Microsoft matches IBM’s speech recognition breakthrough with a significantly simpler system:
…A team from Microsoft Research have revealed their latest speech recognition system, with an error rate of around 5.1% on the Switchboard corpus.
Read more about the system here (PDF).
…Progress on speech recognition has been quite rapid here, with IBM and Microsoft fiercely competing with eachother to set new standards, presumably because they want to sell speech recognition systems to large-scale customers, while – and this is pure supposition on my part – Amazon and Google plan to sell theirs via API and are less concerned about the PR field.
…A quick refresher on error rates on switchboard.
…August 2017: Microsoft: 5.1%*
…March 2017: IBM: 5.5%
…October 2016: Microsoft: 5.9%**
…September 2016: Microsoft: 6.3%
…April 2016: IBM: 6.9%.
…*Microsoft claims parity with human transcribers, though wait for external validation of this.
…**Microsoft claimed parity with human transcribers, though turned out to be an inaccurate measure.

Ultimate surveillance: AI to recognize you simply by the way you walk:
We’re slowly acclimatizing to the idea that governments will use facial recognition technologies widely across their societies – in recent years the technology has expanded from police and surveillance systems into border control checkpoints and now, in places like China, into public spaces like street crosses, where AI spots repeat offenders at relatively minor crimes like jaywalking, or crossing against a light.
…Activists already wear masks or bandage their faces to try to stymie these efforts. Some artists have even proposed daubing on certain kinds of makeup that stymie facial recognition systems (a fun, real world demonstration of the power of adversarial examples).
…Now, researchers with Masaryk University in the Czech Republic propose using video surveillance systems to identify a person, infer their own specific gait, then search for that gait across other security cameras.
…”You are how you walk. Your identity is your gait pattern itself. Instead of classifying walker identities as names or numbers that are not available in any case, a forensic investigator rather asks for information about their appearances captured by surveillance system – their location trace that includes timestamp and geolocation of each appearance. In the suggested application, walkers are clustered rather than classified. Identification is carried out as a query-by-example,” the researchers write.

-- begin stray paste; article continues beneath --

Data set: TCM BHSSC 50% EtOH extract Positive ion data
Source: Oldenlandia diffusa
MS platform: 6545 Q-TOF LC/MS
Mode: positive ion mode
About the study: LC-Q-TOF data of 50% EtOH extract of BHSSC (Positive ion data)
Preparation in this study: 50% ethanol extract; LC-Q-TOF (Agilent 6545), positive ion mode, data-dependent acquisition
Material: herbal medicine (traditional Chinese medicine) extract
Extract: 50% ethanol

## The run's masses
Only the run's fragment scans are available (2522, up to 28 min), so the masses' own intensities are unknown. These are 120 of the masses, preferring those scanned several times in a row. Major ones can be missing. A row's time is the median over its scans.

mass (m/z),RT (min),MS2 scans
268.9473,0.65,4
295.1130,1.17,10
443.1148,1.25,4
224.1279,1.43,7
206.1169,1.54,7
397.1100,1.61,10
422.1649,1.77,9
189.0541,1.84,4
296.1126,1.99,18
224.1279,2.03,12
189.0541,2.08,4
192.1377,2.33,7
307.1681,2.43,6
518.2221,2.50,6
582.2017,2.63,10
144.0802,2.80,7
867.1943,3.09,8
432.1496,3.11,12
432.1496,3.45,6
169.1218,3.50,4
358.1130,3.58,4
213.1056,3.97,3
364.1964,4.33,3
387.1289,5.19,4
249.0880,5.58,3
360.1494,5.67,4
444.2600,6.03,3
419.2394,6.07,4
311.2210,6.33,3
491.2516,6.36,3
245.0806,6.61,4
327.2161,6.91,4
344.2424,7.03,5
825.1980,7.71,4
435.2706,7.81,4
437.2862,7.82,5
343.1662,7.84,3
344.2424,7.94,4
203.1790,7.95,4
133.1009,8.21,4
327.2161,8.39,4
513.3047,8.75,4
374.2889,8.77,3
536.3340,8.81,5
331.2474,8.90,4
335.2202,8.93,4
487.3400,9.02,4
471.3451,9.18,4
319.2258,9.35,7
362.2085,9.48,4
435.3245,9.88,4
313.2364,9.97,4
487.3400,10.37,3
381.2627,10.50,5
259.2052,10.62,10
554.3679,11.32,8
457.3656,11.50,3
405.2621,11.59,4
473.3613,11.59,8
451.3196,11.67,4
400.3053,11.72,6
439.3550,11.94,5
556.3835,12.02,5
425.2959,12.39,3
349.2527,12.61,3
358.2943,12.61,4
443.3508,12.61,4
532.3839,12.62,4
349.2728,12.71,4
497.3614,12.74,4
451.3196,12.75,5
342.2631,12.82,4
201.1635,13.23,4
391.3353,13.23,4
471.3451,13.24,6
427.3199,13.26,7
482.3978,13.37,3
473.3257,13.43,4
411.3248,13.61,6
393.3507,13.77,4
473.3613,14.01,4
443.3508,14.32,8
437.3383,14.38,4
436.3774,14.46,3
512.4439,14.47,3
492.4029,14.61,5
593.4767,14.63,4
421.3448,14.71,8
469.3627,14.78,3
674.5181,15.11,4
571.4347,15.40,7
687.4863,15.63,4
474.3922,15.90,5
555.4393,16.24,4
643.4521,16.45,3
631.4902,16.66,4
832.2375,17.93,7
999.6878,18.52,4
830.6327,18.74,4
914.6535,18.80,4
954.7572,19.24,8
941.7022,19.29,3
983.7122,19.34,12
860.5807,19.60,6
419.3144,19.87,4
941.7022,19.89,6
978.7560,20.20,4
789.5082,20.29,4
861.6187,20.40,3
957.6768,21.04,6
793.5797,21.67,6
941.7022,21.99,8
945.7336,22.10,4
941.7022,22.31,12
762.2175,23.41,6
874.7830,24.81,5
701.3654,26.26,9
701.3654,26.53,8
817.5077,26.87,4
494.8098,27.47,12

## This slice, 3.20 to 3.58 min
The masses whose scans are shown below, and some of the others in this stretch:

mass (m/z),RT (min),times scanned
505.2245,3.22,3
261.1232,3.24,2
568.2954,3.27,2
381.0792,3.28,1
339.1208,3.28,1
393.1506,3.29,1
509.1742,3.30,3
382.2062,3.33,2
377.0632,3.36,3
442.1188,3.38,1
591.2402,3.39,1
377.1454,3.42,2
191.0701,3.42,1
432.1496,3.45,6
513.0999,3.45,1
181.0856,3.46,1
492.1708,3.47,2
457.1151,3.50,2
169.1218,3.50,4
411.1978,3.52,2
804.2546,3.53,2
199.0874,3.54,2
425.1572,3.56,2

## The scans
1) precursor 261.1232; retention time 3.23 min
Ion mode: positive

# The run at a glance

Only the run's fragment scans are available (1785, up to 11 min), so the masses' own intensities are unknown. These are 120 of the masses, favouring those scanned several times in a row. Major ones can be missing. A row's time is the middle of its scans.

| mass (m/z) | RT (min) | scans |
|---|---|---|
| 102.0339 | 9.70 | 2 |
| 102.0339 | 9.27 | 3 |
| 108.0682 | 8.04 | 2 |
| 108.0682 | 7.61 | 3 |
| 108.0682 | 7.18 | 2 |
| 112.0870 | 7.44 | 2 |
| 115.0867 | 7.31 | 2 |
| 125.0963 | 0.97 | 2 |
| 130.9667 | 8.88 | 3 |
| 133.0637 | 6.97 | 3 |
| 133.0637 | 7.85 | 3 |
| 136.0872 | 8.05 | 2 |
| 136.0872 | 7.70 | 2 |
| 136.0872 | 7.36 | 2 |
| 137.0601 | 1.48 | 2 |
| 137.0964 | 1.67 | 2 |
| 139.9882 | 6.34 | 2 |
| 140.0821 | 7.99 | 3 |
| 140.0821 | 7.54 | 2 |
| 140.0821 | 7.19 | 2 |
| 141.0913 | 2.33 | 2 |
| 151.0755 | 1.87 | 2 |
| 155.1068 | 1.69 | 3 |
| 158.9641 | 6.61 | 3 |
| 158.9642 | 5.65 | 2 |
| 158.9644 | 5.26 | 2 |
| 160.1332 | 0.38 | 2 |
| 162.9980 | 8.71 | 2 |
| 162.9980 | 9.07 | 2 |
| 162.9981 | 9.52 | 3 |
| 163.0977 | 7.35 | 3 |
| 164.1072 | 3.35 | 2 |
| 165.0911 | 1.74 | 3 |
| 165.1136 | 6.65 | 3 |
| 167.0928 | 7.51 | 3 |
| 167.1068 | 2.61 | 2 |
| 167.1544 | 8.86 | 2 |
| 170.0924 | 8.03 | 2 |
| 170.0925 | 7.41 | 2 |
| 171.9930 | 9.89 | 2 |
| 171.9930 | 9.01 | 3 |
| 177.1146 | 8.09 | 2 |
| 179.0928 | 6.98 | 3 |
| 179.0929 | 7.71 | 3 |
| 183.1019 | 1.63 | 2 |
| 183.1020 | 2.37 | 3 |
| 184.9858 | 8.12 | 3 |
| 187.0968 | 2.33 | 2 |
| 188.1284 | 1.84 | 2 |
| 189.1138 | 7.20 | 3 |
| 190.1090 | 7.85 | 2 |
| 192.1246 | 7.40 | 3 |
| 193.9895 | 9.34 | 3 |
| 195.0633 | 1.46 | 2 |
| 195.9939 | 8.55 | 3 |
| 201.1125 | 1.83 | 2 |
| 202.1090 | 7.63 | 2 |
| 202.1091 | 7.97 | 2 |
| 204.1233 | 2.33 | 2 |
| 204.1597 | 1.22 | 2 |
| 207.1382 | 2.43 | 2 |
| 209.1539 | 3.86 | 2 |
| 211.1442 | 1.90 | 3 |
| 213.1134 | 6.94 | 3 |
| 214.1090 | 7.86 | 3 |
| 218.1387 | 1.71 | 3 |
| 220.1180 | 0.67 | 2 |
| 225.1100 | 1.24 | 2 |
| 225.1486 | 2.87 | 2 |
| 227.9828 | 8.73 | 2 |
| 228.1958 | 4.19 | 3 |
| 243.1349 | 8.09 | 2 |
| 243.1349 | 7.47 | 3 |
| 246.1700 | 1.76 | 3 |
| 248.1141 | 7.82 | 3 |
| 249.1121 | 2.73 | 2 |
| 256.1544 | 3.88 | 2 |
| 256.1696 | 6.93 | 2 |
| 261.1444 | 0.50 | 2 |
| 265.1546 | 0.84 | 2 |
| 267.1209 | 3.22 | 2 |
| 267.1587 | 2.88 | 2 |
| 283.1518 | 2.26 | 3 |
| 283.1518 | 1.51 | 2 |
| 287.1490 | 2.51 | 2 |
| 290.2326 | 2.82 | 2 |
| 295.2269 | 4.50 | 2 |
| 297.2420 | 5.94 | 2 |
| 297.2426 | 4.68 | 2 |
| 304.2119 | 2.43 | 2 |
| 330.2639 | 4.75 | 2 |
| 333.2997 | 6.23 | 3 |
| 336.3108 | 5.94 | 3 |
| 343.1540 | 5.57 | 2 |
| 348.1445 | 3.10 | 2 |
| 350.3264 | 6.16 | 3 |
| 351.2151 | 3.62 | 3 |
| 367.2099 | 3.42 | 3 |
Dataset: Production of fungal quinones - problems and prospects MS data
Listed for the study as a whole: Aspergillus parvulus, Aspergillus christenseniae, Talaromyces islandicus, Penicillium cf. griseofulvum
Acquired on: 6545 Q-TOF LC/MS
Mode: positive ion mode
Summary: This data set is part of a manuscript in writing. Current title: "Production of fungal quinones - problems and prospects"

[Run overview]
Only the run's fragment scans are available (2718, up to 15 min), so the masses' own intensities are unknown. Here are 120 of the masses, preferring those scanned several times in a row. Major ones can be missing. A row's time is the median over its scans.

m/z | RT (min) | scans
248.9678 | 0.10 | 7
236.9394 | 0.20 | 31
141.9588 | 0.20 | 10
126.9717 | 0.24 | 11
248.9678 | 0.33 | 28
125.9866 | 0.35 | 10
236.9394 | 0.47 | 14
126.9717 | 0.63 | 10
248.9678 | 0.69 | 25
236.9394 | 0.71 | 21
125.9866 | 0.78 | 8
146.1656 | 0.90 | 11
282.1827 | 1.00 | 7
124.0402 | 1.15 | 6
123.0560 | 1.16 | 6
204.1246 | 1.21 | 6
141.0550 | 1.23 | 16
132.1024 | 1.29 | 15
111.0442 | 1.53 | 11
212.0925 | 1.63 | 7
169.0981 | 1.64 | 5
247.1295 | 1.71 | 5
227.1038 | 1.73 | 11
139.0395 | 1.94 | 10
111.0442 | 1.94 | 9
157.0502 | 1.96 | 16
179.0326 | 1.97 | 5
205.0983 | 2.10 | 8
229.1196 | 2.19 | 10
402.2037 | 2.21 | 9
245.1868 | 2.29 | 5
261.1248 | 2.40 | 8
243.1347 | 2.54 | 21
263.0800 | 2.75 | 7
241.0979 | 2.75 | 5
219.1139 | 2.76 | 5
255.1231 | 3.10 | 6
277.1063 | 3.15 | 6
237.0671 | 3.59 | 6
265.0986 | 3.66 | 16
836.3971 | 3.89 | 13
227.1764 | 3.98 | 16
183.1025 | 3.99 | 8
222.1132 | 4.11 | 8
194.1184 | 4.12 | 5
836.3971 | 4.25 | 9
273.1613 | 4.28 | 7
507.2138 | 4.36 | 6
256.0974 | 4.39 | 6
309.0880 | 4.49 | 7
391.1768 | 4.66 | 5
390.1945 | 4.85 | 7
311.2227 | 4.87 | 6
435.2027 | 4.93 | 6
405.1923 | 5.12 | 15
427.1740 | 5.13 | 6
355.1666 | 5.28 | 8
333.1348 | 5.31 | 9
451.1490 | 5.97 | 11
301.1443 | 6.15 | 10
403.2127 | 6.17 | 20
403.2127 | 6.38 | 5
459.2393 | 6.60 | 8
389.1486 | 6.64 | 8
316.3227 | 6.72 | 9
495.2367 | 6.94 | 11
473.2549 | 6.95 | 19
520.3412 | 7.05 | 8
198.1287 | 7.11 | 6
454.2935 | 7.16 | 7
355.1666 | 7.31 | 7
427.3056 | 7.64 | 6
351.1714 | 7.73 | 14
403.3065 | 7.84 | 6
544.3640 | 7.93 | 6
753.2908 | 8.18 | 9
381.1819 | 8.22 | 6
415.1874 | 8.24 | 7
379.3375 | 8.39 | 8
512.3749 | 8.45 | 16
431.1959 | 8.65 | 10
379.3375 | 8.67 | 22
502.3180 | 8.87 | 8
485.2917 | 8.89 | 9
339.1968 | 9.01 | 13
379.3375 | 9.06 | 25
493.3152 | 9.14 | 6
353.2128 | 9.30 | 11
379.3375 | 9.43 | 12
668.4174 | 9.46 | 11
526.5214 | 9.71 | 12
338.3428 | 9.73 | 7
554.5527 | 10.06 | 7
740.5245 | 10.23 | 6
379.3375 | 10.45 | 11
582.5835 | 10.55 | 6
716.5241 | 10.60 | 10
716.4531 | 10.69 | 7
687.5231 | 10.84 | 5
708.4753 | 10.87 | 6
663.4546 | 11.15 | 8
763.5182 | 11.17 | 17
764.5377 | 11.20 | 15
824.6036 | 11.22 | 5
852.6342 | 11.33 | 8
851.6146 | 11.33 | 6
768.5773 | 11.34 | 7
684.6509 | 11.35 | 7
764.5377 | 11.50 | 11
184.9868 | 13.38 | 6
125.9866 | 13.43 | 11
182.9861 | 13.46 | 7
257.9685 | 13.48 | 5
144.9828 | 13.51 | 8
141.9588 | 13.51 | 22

How it works: The system takes input from a standard RGB-D camera (the same as those found in the Kinect – now quite widely available) then uses motion capture technology to derive the underlying structure of the person’s movements. Individual models of different people’s gaits are learned through a combination of Fisher’s Linear Discriminant Analysis and Maximum Margin Critereon (MMC).
How well does it work: Not hugely well, so put the tinfoil hats down for now. But as many research groups are doing work on gait analysis and identification as part of large-scale video understanding projects I’d expect the basic components that go into this sort of project improve over time.
…Read more: You Are How You Walk: Uncooperative MoCap Gait Identification for Video Surveillance with Incomplete and Noisy Data.
…Bonus question: Could techniques such as this spot Keyser Soze?

Review article: just what the heck has been happening in deep reinforcement learning?
…Several researchers have put together a review paper, analyzing progress in deep RL. Deep RL is a set of techniques that have underpinned recent advances in getting AI systems to control and master computer games purely from pixel inputs, and to learn useful behaviors on robots (real and simulated), along with other applications.
…If some of what I just wrote was puzzling to you, then you might benefit from reading the paper here: A Brief Survey of Deep Reinforcement Learning.
…Everyone should read the conclusion of the piece: “Whilst there are many challenges in seeking to understand our complex and everchanging world, RL allows us to choose how we explore it. In effect, RL endows agents with the ability to perform experiments to better understand their surroundings, enabling them to learn even high-level causal relationships. The availability of high-quality visual renderers and physics engines now enables us to take steps in this direction, with works that try to learn intuitive models of physics in visual environments. Challenges remain before this will be possible in the real world, but steady progress is being made in agents that learn the fundamental principles of the world through observation and action.”